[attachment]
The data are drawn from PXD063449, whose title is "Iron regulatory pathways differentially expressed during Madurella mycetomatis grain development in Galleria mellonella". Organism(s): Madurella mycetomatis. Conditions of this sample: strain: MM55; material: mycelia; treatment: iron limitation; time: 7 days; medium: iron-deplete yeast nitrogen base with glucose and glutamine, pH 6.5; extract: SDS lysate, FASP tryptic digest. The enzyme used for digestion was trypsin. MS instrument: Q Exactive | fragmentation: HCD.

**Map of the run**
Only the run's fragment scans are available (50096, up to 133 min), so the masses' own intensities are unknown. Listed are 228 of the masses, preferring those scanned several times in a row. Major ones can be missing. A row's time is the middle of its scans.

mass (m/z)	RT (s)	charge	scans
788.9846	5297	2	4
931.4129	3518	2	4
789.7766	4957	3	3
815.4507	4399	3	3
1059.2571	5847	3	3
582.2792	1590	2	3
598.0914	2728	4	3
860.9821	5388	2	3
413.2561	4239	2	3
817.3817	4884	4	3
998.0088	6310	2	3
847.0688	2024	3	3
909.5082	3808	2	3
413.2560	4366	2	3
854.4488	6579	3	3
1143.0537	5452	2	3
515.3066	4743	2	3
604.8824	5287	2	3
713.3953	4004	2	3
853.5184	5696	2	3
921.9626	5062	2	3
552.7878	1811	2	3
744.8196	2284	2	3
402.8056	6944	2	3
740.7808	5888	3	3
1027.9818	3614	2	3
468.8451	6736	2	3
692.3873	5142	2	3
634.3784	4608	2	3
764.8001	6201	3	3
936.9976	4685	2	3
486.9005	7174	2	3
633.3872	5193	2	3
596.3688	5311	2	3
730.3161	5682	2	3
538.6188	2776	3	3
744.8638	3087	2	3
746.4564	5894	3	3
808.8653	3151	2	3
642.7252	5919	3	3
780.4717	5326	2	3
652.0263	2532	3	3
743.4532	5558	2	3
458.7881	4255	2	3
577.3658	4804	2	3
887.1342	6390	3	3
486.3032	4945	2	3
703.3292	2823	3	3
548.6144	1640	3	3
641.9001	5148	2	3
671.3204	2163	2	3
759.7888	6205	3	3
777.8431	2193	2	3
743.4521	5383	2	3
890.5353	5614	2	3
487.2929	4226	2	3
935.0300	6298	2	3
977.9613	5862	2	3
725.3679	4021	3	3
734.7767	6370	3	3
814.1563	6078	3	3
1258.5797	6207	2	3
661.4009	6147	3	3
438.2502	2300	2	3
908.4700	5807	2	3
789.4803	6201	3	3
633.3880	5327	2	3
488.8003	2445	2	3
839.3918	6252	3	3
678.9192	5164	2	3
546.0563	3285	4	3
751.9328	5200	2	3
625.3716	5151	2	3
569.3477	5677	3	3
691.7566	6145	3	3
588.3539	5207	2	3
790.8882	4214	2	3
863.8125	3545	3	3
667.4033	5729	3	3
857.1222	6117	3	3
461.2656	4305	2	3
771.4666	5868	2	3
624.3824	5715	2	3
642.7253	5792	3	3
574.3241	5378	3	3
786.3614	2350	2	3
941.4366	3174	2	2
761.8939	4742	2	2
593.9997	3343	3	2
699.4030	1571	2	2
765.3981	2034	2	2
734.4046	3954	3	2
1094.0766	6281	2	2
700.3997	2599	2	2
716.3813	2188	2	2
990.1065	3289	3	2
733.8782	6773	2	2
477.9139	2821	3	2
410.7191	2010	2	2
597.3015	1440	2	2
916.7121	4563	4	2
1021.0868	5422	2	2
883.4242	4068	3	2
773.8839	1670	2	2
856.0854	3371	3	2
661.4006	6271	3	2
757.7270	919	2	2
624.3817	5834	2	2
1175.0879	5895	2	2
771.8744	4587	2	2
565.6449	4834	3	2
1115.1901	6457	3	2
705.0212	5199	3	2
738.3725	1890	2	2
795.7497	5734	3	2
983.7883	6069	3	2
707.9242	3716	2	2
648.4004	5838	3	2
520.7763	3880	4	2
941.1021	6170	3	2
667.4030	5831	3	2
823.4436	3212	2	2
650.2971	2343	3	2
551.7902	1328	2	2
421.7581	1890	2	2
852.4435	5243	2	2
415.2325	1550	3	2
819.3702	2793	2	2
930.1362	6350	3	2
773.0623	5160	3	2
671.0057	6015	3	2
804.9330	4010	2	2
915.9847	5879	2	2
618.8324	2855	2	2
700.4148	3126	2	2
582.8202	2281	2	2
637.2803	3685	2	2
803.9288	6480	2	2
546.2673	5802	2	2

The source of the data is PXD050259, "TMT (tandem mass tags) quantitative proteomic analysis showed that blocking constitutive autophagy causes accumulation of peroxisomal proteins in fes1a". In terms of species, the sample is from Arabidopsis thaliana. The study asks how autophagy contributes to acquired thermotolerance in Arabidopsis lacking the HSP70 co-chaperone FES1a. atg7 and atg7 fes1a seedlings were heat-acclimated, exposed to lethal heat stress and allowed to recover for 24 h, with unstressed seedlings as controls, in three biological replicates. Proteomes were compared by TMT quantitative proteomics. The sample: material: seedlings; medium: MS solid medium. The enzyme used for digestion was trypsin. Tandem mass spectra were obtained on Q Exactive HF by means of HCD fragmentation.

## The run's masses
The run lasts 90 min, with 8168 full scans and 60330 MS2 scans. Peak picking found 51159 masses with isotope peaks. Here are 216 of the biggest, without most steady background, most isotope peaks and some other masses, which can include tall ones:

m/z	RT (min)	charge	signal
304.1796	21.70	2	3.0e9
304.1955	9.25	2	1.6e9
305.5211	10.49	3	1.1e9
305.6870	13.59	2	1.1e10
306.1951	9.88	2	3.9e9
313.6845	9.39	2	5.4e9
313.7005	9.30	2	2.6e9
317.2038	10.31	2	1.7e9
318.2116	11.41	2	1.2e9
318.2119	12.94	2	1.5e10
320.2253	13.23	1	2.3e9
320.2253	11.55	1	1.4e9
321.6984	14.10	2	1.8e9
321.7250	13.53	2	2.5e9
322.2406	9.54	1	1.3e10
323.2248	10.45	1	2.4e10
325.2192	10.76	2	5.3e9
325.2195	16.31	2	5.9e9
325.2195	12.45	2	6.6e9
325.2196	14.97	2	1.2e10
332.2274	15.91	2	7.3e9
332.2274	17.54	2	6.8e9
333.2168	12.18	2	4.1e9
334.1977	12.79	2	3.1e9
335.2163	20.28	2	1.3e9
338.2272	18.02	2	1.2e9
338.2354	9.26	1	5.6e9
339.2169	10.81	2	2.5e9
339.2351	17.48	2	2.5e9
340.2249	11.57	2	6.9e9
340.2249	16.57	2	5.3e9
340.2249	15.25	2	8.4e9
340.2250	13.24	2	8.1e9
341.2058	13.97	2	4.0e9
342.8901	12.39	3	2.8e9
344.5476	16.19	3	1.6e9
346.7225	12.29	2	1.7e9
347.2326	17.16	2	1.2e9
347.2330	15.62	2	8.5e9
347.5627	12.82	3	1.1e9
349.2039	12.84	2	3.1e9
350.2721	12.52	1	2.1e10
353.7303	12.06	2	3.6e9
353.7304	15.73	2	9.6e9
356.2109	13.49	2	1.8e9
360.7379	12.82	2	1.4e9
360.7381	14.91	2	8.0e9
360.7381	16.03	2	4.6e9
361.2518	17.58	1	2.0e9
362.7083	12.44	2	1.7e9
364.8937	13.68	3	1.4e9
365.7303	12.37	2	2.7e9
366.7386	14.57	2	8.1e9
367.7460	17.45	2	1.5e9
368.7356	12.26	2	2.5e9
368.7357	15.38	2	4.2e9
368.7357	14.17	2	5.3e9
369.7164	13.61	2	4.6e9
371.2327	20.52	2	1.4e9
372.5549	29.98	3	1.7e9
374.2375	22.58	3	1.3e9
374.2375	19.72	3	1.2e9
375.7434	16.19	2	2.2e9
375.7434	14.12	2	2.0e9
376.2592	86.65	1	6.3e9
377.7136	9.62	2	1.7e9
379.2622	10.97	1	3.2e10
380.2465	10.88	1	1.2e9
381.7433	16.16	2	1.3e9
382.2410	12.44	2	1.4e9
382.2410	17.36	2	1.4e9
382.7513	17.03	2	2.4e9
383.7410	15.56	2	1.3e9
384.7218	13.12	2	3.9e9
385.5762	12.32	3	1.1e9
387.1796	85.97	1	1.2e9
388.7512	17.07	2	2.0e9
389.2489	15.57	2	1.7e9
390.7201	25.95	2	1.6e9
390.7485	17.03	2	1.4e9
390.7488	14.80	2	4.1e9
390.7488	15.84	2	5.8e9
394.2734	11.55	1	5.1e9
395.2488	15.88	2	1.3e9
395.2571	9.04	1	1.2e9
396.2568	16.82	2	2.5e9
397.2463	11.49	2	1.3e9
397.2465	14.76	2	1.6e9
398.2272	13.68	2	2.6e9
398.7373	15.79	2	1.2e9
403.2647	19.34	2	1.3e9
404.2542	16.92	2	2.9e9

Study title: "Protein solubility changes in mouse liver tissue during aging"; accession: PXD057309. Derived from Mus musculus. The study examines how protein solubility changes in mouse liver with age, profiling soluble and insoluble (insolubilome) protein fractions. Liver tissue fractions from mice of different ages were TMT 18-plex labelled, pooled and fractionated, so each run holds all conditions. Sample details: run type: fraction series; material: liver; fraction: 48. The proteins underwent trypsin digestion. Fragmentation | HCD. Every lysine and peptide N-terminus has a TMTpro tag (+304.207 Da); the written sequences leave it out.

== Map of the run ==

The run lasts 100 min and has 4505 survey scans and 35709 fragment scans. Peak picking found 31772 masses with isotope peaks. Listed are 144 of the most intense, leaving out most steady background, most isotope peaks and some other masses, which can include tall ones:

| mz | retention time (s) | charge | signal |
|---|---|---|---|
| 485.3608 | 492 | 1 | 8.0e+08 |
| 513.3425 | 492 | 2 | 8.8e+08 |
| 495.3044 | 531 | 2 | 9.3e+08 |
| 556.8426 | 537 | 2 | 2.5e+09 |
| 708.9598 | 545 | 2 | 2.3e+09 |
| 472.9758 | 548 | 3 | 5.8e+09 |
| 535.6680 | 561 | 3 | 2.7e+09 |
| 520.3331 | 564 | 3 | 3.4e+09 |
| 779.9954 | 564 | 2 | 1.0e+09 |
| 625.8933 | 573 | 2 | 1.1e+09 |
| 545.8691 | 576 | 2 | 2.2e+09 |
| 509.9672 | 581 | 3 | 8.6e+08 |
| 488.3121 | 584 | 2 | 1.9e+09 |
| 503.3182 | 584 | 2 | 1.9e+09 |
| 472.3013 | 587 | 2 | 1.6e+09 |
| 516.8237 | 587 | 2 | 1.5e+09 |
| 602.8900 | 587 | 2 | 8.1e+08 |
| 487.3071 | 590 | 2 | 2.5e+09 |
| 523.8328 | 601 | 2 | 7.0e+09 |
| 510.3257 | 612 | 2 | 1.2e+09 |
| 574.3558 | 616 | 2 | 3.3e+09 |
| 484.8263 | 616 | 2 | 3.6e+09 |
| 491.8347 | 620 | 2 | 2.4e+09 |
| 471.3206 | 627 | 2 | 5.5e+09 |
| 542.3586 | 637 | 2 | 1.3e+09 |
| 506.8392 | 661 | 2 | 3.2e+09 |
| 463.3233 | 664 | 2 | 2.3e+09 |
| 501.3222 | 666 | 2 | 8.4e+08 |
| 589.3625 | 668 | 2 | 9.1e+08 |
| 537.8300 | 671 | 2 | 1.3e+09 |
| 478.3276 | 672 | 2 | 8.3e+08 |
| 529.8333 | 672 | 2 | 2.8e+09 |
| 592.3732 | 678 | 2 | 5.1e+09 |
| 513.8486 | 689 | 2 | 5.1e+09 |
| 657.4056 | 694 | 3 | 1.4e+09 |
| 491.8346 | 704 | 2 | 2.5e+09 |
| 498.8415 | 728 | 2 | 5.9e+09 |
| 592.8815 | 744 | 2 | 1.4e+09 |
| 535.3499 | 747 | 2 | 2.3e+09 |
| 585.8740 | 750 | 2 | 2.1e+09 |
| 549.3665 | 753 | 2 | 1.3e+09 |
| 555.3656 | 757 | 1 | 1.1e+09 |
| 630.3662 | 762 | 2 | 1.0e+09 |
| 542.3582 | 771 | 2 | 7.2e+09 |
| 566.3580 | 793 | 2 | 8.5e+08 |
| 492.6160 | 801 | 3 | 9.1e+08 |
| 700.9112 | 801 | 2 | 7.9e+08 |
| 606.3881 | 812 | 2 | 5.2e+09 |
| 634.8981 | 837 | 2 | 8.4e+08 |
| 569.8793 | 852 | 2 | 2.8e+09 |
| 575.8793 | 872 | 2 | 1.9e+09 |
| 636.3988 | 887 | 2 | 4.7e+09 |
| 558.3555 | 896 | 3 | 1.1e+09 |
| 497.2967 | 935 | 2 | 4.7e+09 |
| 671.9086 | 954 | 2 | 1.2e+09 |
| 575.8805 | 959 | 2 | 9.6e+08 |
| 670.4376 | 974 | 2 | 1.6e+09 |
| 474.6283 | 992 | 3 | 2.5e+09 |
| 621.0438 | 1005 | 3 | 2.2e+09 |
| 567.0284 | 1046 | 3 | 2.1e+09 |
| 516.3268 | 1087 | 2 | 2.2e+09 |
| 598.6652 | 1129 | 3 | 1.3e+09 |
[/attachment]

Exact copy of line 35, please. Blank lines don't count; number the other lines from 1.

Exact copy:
936.9976	4685	2	3